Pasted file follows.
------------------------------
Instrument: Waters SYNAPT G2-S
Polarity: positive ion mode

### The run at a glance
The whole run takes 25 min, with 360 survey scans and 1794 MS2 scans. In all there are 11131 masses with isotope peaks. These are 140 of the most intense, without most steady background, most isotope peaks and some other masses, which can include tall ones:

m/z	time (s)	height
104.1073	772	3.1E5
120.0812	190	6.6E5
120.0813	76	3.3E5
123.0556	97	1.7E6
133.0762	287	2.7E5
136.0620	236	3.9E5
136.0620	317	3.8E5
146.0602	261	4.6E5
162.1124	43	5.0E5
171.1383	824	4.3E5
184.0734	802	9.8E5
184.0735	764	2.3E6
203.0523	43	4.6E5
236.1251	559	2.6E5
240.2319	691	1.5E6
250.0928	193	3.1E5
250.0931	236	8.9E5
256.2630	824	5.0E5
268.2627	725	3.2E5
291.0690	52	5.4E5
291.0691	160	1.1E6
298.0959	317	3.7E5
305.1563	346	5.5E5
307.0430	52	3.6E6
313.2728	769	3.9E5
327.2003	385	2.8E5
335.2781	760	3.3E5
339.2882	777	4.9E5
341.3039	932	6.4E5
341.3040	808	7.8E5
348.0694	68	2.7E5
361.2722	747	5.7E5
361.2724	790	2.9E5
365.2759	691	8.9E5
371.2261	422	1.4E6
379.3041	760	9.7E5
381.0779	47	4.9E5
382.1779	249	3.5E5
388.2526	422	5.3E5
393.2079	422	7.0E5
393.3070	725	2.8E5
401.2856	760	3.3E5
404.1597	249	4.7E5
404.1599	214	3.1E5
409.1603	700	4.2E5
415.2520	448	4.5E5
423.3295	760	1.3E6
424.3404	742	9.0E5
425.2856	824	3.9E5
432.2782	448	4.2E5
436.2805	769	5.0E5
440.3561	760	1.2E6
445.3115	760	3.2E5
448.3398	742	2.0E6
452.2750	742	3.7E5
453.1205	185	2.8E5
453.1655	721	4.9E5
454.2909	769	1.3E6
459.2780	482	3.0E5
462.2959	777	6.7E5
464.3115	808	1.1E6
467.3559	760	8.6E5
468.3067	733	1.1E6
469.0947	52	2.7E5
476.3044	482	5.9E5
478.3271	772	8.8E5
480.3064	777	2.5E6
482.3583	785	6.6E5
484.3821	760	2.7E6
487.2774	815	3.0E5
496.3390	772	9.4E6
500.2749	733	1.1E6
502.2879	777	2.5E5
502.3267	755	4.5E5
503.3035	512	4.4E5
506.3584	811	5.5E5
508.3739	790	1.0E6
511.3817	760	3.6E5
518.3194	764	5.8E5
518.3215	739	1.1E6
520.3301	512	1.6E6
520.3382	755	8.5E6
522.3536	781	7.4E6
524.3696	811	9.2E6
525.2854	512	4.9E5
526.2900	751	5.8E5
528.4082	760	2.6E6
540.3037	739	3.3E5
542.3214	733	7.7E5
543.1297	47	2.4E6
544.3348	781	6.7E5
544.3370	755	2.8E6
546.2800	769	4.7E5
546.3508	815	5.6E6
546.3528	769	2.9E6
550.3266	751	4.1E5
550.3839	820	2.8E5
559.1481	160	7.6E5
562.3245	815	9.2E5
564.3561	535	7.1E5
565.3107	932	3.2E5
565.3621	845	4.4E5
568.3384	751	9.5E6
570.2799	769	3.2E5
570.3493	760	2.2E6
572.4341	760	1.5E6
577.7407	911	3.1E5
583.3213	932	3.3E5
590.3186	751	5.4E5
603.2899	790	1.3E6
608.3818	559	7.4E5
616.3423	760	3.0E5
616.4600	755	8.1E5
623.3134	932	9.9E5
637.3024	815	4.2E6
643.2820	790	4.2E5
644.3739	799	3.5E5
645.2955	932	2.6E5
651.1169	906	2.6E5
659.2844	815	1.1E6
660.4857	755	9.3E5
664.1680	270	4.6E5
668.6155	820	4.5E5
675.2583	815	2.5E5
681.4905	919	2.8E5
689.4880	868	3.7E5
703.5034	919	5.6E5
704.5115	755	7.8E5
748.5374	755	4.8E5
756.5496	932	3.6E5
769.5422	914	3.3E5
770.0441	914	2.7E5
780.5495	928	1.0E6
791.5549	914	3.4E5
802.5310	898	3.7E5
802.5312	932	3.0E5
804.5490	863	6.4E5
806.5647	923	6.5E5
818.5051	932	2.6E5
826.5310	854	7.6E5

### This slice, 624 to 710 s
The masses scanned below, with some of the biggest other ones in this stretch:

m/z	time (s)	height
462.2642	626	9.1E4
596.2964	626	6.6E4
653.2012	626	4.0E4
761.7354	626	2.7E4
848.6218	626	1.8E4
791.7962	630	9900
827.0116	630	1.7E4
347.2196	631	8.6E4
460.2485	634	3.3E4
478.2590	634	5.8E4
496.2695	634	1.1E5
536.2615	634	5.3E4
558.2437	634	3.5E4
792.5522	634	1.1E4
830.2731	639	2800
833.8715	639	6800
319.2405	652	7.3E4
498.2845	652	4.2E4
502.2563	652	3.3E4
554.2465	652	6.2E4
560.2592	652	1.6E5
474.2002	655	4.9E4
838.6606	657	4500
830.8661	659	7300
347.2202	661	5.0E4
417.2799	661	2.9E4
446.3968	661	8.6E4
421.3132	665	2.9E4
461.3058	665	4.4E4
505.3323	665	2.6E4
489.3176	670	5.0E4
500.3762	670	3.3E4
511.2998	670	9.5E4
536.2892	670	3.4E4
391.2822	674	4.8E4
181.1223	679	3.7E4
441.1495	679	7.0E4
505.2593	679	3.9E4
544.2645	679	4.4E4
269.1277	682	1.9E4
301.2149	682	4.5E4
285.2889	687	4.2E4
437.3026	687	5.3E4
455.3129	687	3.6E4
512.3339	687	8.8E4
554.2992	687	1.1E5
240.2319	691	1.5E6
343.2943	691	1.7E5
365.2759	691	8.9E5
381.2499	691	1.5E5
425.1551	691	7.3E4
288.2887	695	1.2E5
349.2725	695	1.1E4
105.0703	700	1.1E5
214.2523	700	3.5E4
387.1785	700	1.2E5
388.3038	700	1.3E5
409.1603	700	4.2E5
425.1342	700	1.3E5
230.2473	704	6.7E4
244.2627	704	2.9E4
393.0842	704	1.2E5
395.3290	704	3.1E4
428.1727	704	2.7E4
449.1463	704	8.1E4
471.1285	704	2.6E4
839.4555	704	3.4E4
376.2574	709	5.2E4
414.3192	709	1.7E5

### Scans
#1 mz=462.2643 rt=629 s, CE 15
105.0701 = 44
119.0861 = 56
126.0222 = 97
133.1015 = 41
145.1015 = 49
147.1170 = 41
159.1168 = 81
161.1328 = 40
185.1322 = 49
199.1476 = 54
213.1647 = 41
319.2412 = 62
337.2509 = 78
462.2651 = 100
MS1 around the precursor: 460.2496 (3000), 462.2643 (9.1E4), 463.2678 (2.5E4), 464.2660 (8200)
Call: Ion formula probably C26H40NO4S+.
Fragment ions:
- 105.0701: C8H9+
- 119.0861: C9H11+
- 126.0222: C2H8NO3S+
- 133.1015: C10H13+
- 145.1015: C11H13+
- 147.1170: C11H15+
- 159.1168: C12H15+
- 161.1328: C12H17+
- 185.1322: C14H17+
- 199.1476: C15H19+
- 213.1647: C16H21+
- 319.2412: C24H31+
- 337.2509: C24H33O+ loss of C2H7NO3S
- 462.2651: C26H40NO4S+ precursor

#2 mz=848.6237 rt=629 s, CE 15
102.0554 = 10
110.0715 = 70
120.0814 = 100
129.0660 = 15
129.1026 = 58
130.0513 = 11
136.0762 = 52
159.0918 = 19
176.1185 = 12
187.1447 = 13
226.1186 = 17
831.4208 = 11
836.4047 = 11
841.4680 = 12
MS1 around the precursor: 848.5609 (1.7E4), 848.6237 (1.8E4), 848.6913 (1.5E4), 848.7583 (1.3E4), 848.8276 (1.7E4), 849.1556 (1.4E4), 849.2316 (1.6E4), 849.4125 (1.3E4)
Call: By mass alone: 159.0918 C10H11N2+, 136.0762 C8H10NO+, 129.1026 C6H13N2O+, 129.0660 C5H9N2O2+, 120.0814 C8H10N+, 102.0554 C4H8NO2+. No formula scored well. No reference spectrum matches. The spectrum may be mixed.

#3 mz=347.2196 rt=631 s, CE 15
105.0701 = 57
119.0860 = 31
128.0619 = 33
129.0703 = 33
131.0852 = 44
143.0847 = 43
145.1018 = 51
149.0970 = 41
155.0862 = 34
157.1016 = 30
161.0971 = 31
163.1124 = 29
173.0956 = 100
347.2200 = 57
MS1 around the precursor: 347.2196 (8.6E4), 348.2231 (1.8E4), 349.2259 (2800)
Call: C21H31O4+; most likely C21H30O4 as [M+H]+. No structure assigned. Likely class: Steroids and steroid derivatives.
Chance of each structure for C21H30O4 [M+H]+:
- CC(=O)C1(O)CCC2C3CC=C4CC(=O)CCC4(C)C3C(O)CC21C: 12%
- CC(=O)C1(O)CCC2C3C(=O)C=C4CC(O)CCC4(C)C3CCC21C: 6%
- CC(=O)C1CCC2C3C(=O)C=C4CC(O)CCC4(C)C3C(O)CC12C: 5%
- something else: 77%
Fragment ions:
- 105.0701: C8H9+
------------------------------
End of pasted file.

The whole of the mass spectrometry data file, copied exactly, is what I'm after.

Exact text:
Instrument: Waters SYNAPT G2-S
Polarity: positive ion mode

### The run at a glance
The whole run takes 25 min, with 360 survey scans and 1794 MS2 scans. In all there are 11131 masses with isotope peaks. These are 140 of the most intense, without most steady background, most isotope peaks and some other masses, which can include tall ones:

m/z	time (s)	height
104.1073	772	3.1E5
120.0812	190	6.6E5
120.0813	76	3.3E5
123.0556	97	1.7E6
133.0762	287	2.7E5
136.0620	236	3.9E5
136.0620	317	3.8E5
146.0602	261	4.6E5
162.1124	43	5.0E5
171.1383	824	4.3E5
184.0734	802	9.8E5
184.0735	764	2.3E6
203.0523	43	4.6E5
236.1251	559	2.6E5
240.2319	691	1.5E6
250.0928	193	3.1E5
250.0931	236	8.9E5
256.2630	824	5.0E5
268.2627	725	3.2E5
291.0690	52	5.4E5
291.0691	160	1.1E6
298.0959	317	3.7E5
305.1563	346	5.5E5
307.0430	52	3.6E6
313.2728	769	3.9E5
327.2003	385	2.8E5
335.2781	760	3.3E5
339.2882	777	4.9E5
341.3039	932	6.4E5
341.3040	808	7.8E5
348.0694	68	2.7E5
361.2722	747	5.7E5
361.2724	790	2.9E5
365.2759	691	8.9E5
371.2261	422	1.4E6
379.3041	760	9.7E5
381.0779	47	4.9E5
382.1779	249	3.5E5
388.2526	422	5.3E5
393.2079	422	7.0E5
393.3070	725	2.8E5
401.2856	760	3.3E5
404.1597	249	4.7E5
404.1599	214	3.1E5
409.1603	700	4.2E5
415.2520	448	4.5E5
423.3295	760	1.3E6
424.3404	742	9.0E5
425.2856	824	3.9E5
432.2782	448	4.2E5
436.2805	769	5.0E5
440.3561	760	1.2E6
445.3115	760	3.2E5
448.3398	742	2.0E6
452.2750	742	3.7E5
453.1205	185	2.8E5
453.1655	721	4.9E5
454.2909	769	1.3E6
459.2780	482	3.0E5
462.2959	777	6.7E5
464.3115	808	1.1E6
467.3559	760	8.6E5
468.3067	733	1.1E6
469.0947	52	2.7E5
476.3044	482	5.9E5
478.3271	772	8.8E5
480.3064	777	2.5E6
482.3583	785	6.6E5
484.3821	760	2.7E6
487.2774	815	3.0E5
496.3390	772	9.4E6
500.2749	733	1.1E6
502.2879	777	2.5E5
502.3267	755	4.5E5
503.3035	512	4.4E5
506.3584	811	5.5E5
508.3739	790	1.0E6
511.3817	760	3.6E5
518.3194	764	5.8E5
518.3215	739	1.1E6
520.3301	512	1.6E6
520.3382	755	8.5E6
522.3536	781	7.4E6
524.3696	811	9.2E6
525.2854	512	4.9E5
526.2900	751	5.8E5
528.4082	760	2.6E6
540.3037	739	3.3E5
542.3214	733	7.7E5
543.1297	47	2.4E6
544.3348	781	6.7E5
544.3370	755	2.8E6
546.2800	769	4.7E5
546.3508	815	5.6E6
546.3528	769	2.9E6
550.3266	751	4.1E5
550.3839	820	2.8E5
559.1481	160	7.6E5
562.3245	815	9.2E5
564.3561	535	7.1E5
565.3107	932	3.2E5
565.3621	845	4.4E5
568.3384	751	9.5E6
570.2799	769	3.2E5
570.3493	760	2.2E6
572.4341	760	1.5E6
577.7407	911	3.1E5
583.3213	932	3.3E5
590.3186	751	5.4E5
603.2899	790	1.3E6
608.3818	559	7.4E5
616.3423	760	3.0E5
616.4600	755	8.1E5
623.3134	932	9.9E5
637.3024	815	4.2E6
643.2820	790	4.2E5
644.3739	799	3.5E5
645.2955	932	2.6E5
651.1169	906	2.6E5
659.2844	815	1.1E6
660.4857	755	9.3E5
664.1680	270	4.6E5
668.6155	820	4.5E5
675.2583	815	2.5E5
681.4905	919	2.8E5
689.4880	868	3.7E5
703.5034	919	5.6E5
704.5115	755	7.8E5
748.5374	755	4.8E5
756.5496	932	3.6E5
769.5422	914	3.3E5
770.0441	914	2.7E5
780.5495	928	1.0E6
791.5549	914	3.4E5
802.5310	898	3.7E5
802.5312	932	3.0E5
804.5490	863	6.4E5
806.5647	923	6.5E5
818.5051	932	2.6E5
826.5310	854	7.6E5

### This slice, 624 to 710 s
The masses scanned below, with some of the biggest other ones in this stretch:

m/z	time (s)	height
462.2642	626	9.1E4
596.2964	626	6.6E4
653.2012	626	4.0E4
761.7354	626	2.7E4
848.6218	626	1.8E4
791.7962	630	9900
827.0116	630	1.7E4
347.2196	631	8.6E4
460.2485	634	3.3E4
478.2590	634	5.8E4
496.2695	634	1.1E5
536.2615	634	5.3E4
558.2437	634	3.5E4
792.5522	634	1.1E4
830.2731	639	2800
833.8715	639	6800
319.2405	652	7.3E4
498.2845	652	4.2E4
502.2563	652	3.3E4
554.2465	652	6.2E4
560.2592	652	1.6E5
474.2002	655	4.9E4
838.6606	657	4500
830.8661	659	7300
347.2202	661	5.0E4
417.2799	661	2.9E4
446.3968	661	8.6E4
421.3132	665	2.9E4
461.3058	665	4.4E4
505.3323	665	2.6E4
489.3176	670	5.0E4
500.3762	670	3.3E4
511.2998	670	9.5E4
536.2892	670	3.4E4
391.2822	674	4.8E4
181.1223	679	3.7E4
441.1495	679	7.0E4
505.2593	679	3.9E4
544.2645	679	4.4E4
269.1277	682	1.9E4
301.2149	682	4.5E4
285.2889	687	4.2E4
437.3026	687	5.3E4
455.3129	687	3.6E4
512.3339	687	8.8E4
554.2992	687	1.1E5
240.2319	691	1.5E6
343.2943	691	1.7E5
365.2759	691	8.9E5
381.2499	691	1.5E5
425.1551	691	7.3E4
288.2887	695	1.2E5
349.2725	695	1.1E4
105.0703	700	1.1E5
214.2523	700	3.5E4
387.1785	700	1.2E5
388.3038	700	1.3E5
409.1603	700	4.2E5
425.1342	700	1.3E5
230.2473	704	6.7E4
244.2627	704	2.9E4
393.0842	704	1.2E5
395.3290	704	3.1E4
428.1727	704	2.7E4
449.1463	704	8.1E4
471.1285	704	2.6E4
839.4555	704	3.4E4
376.2574	709	5.2E4
414.3192	709	1.7E5

### Scans
#1 mz=462.2643 rt=629 s, CE 15
105.0701 = 44
119.0861 = 56
126.0222 = 97
133.1015 = 41
145.1015 = 49
147.1170 = 41
159.1168 = 81
161.1328 = 40
185.1322 = 49
199.1476 = 54
213.1647 = 41
319.2412 = 62
337.2509 = 78
462.2651 = 100
MS1 around the precursor: 460.2496 (3000), 462.2643 (9.1E4), 463.2678 (2.5E4), 464.2660 (8200)
Call: Ion formula probably C26H40NO4S+.
Fragment ions:
- 105.0701: C8H9+
- 119.0861: C9H11+
- 126.0222: C2H8NO3S+
- 133.1015: C10H13+
- 145.1015: C11H13+
- 147.1170: C11H15+
- 159.1168: C12H15+
- 161.1328: C12H17+
- 185.1322: C14H17+
- 199.1476: C15H19+
- 213.1647: C16H21+
- 319.2412: C24H31+
- 337.2509: C24H33O+ loss of C2H7NO3S
- 462.2651: C26H40NO4S+ precursor

#2 mz=848.6237 rt=629 s, CE 15
102.0554 = 10
110.0715 = 70
120.0814 = 100
129.0660 = 15
129.1026 = 58
130.0513 = 11
136.0762 = 52
159.0918 = 19
176.1185 = 12
187.1447 = 13
226.1186 = 17
831.4208 = 11
836.4047 = 11
841.4680 = 12
MS1 around the precursor: 848.5609 (1.7E4), 848.6237 (1.8E4), 848.6913 (1.5E4), 848.7583 (1.3E4), 848.8276 (1.7E4), 849.1556 (1.4E4), 849.2316 (1.6E4), 849.4125 (1.3E4)
Call: By mass alone: 159.0918 C10H11N2+, 136.0762 C8H10NO+, 129.1026 C6H13N2O+, 129.0660 C5H9N2O2+, 120.0814 C8H10N+, 102.0554 C4H8NO2+. No formula scored well. No reference spectrum matches. The spectrum may be mixed.

#3 mz=347.2196 rt=631 s, CE 15
105.0701 = 57
119.0860 = 31
128.0619 = 33
129.0703 = 33
131.0852 = 44
143.0847 = 43
145.1018 = 51
149.0970 = 41
155.0862 = 34
157.1016 = 30
161.0971 = 31
163.1124 = 29
173.0956 = 100
347.2200 = 57
MS1 around the precursor: 347.2196 (8.6E4), 348.2231 (1.8E4), 349.2259 (2800)
Call: C21H31O4+; most likely C21H30O4 as [M+H]+. No structure assigned. Likely class: Steroids and steroid derivatives.
Chance of each structure for C21H30O4 [M+H]+:
- CC(=O)C1(O)CCC2C3CC=C4CC(=O)CCC4(C)C3C(O)CC21C: 12%
- CC(=O)C1(O)CCC2C3C(=O)C=C4CC(O)CCC4(C)C3CCC21C: 6%
- CC(=O)C1CCC2C3C(=O)C=C4CC(O)CCC4(C)C3C(O)CC12C: 5%
- something else: 77%
Fragment ions:
- 105.0701: C8H9+